Trust is buying homes of race-hate victims to allow them to move out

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The Independent Online

A mixed-race couple are being helped to move from a council estate where they have been subjected to years of racist violence and abuse, under a radical fund-raising initiative.

A mixed-race couple are being helped to move from a council estate where they have been subjected to years of racist violence and abuse, under a radical fund-raising initiative.

The home and business of Mal Hussain and Linda Livingstone are being bought by an anti-racist organisation, The 1990 Trust, from donations it is raising from the public.

The trust's scheme, Shares in Anti-Racism, was launched yesterday with the intention of providing financial support to victims of racial discrimination and harassment. Potential donors are invited to make their contribution after studying the trust's Internet website. In return, they will receive certificates of shares in the programme.

Ryelands Mini-Market, at Ryelands Estate in Lancaster, owned by Mr Hussain and Ms Livingstone, has been the target of more than 2,000 attacks in nine years, including shootings, fire bombings and stonings. The trust says that after the purchase, the building will be used as a neighbourhood anti-racist centre, as well as a shop.

Lancaster Council had offered to buy the property, owned by Mr Hussain and his partner, for £64,000 - a figure the couple say would leave them with a serious loss on their investment. The trust hopes to offer £120,000 for the store and the stock.

The council stated that under existing legislation it was only allowed to make an offer for "bricks and mortar", and not for goods. It also said the valuation of £64,000 was made five years ago, and a new valuation could, in fact, be lower because of decreasing property prices in the area.

Mr Hussain and Ms Livingstone had unsuccessfully sought to sue the council for alleged negligence in failing to prevent its tenants' harassment at the estate. Earlier this year, the House of Lords ruled that such a legal action was inadmissible. Mr Hussain is now considering taking the matter to the European Court.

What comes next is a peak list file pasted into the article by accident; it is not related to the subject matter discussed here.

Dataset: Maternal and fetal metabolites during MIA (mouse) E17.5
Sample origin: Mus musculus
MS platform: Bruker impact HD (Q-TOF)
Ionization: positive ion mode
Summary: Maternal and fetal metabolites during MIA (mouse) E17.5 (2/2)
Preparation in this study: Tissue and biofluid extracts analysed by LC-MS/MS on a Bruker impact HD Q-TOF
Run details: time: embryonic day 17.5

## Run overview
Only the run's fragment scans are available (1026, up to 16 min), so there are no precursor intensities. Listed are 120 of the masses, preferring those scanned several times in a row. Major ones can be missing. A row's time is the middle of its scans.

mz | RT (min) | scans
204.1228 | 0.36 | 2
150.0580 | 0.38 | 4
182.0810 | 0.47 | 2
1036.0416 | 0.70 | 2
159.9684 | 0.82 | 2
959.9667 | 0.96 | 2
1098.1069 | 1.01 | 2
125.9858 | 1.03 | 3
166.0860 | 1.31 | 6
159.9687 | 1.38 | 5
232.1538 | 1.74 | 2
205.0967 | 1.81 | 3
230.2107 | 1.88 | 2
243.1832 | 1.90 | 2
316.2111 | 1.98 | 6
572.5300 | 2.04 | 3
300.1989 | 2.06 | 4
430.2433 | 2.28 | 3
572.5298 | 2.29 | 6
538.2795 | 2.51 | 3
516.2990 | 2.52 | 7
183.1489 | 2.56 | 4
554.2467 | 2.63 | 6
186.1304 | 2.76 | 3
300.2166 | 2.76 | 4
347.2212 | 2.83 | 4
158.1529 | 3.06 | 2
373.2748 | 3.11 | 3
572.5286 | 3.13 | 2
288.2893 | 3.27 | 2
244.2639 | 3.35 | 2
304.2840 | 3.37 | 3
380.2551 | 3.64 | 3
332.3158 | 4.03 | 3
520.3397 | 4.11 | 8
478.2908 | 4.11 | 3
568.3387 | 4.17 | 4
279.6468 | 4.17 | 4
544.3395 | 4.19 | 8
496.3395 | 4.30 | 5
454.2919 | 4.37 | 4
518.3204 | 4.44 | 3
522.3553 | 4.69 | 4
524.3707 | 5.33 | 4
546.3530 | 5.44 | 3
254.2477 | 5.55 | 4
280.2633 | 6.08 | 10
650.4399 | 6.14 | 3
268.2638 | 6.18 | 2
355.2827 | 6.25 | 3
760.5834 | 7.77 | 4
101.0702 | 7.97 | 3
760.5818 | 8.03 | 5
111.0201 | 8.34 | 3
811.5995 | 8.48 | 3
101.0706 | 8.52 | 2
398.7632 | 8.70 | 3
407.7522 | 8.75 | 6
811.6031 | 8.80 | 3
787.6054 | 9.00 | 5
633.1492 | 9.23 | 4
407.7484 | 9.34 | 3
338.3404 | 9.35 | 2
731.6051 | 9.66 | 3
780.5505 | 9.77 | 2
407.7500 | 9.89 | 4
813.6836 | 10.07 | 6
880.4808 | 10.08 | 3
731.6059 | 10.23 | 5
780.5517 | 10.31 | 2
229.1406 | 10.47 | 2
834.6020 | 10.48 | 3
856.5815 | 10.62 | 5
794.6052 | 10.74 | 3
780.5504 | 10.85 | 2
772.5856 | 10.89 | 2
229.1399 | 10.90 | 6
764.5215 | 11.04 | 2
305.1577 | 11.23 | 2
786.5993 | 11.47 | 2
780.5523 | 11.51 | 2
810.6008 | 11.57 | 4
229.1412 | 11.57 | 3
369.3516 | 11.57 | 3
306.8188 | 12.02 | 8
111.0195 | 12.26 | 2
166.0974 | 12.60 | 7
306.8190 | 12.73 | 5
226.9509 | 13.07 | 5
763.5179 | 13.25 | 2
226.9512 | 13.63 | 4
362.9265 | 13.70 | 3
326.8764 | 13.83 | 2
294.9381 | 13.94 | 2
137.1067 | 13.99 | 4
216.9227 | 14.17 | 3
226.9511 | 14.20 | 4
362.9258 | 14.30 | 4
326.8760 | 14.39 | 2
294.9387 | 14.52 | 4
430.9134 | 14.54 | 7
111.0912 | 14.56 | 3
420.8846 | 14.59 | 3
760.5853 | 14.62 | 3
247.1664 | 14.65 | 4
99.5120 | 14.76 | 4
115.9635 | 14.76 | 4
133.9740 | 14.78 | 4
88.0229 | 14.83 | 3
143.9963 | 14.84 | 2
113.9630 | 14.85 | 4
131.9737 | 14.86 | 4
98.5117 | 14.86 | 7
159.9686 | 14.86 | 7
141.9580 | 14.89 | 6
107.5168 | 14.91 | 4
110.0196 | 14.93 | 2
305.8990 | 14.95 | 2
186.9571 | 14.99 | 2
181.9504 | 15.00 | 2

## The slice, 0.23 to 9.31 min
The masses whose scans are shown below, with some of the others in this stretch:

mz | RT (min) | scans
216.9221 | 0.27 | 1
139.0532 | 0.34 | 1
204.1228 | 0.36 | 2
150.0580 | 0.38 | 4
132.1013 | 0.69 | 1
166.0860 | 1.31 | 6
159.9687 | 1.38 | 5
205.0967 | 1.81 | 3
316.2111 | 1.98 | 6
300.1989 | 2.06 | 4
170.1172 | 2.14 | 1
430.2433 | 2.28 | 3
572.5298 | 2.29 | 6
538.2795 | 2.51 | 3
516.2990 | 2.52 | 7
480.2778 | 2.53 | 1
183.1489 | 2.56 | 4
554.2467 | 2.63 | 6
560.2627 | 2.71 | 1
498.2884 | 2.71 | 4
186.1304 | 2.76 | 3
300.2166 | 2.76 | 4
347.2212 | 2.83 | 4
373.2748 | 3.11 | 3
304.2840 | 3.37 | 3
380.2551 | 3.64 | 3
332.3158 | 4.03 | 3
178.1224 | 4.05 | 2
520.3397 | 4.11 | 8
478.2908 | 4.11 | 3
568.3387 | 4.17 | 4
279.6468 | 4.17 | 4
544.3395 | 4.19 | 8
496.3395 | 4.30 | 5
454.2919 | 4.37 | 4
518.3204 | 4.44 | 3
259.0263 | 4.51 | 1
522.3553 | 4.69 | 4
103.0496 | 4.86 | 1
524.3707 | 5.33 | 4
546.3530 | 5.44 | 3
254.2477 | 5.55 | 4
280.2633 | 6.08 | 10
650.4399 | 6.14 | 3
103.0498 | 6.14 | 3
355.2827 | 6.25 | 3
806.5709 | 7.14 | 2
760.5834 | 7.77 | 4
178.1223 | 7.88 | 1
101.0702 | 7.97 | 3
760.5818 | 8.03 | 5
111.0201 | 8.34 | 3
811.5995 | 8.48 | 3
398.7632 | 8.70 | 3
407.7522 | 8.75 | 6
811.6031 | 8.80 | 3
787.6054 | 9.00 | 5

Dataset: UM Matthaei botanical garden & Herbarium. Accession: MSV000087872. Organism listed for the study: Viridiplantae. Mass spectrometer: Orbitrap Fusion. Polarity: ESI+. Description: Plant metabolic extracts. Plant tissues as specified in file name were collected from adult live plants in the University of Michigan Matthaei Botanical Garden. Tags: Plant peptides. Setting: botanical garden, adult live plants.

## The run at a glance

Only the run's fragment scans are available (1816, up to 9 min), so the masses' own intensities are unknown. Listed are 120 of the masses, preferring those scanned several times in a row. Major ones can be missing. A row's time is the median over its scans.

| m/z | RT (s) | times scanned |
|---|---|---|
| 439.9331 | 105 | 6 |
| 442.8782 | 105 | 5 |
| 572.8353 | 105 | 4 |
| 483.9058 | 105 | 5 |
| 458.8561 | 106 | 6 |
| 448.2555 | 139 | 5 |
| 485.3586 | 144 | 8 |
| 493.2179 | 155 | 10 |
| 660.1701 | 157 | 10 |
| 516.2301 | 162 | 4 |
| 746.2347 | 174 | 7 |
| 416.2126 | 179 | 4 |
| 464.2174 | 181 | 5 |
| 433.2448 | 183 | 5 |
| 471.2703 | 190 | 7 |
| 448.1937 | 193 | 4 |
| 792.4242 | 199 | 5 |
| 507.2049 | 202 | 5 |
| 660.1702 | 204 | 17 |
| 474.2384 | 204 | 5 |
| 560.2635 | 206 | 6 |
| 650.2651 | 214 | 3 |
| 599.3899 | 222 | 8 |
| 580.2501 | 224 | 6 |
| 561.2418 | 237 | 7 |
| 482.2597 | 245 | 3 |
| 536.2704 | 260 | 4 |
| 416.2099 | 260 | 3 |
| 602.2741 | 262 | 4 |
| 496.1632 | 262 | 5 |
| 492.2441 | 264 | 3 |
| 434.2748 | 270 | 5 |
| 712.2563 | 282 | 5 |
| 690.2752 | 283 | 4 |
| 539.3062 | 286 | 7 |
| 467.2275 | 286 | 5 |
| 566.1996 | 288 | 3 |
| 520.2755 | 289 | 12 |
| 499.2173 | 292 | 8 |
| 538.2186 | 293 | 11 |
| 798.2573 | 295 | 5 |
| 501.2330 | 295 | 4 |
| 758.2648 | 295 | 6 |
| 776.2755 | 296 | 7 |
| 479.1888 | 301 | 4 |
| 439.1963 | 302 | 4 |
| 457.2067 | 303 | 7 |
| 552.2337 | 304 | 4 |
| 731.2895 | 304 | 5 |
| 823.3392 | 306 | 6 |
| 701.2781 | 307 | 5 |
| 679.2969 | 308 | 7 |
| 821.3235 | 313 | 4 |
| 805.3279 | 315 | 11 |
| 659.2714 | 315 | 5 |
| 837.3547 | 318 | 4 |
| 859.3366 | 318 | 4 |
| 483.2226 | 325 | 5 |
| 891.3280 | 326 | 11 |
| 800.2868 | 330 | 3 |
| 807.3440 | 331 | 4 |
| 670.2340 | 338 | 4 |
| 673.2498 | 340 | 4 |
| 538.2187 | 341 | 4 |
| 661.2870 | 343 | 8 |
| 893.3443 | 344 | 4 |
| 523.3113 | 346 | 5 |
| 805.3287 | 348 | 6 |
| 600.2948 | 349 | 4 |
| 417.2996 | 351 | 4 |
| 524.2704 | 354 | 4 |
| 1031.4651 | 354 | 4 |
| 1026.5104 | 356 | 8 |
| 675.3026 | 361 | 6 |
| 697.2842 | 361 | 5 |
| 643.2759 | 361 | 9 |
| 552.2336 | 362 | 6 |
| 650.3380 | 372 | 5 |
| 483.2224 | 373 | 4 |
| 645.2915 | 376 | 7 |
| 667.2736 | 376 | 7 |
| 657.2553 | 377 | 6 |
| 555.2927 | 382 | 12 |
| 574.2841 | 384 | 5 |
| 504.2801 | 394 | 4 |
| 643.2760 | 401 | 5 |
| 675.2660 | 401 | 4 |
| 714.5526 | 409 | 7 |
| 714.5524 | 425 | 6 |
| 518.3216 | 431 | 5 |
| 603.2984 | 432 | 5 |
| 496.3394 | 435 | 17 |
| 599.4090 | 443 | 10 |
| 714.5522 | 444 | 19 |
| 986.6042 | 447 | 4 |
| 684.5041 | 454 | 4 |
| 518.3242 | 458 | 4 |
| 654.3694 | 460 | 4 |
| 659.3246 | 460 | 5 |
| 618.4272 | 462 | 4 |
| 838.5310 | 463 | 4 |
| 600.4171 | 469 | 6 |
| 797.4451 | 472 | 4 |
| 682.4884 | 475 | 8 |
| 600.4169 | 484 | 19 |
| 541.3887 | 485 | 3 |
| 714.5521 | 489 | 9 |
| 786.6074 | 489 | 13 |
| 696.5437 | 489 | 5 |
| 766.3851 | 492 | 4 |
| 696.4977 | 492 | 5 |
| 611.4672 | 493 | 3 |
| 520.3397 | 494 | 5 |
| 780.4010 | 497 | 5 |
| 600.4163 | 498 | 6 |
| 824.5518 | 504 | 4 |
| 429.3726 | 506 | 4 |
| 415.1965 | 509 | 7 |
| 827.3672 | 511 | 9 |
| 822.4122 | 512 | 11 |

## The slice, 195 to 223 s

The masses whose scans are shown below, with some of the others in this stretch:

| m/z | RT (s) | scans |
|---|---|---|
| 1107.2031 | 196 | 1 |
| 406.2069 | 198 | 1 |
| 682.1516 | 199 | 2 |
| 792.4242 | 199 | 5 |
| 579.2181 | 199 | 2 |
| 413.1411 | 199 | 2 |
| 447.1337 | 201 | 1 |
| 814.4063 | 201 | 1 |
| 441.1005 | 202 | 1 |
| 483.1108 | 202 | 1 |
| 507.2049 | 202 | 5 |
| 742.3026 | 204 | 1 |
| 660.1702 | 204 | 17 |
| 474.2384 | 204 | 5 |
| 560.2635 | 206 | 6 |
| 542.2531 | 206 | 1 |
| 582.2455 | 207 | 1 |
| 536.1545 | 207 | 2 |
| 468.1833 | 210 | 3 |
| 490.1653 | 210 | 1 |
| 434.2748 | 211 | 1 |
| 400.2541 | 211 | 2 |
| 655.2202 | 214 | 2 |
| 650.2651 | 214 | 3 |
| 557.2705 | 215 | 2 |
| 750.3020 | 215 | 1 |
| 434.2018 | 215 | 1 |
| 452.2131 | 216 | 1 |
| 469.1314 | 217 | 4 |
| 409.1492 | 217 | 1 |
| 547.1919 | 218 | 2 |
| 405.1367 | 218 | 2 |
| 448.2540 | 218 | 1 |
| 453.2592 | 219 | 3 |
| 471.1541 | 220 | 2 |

Yesterday, he said: "From the day of our arrival, we have been subjected to racist crimes of the worst kind. We have always looked to the local authorities and the law to protect us. We feel we have been let down by these agencies again and again, they have failed in their civic and moral duties to protect us from this racist hell. Our existence on Ryelands is worse than a prison sentence."

As well as buying out Mr Hussain and Ms Livingstone, the trust planned to hold a vigil around the property last night to protect it from attacks. It claimed the council was backing plans for a bonfire, which could become an excuse for violence. The council, however, denies being involved.

Lee Jasper, director of The 1990 Trust, said: "Mal and Linda want to leave the estate after what they have suffered, and we are helping them."

Councillor Carol Broad, housing chairwoman for Lancaster Council, said: "It is simply untrue to say that we have failed to support Mr Hussain. Eight people are serving prison sentences for actions against Mr Hussain due to evidence supplied by professional witnesses employed by the city council."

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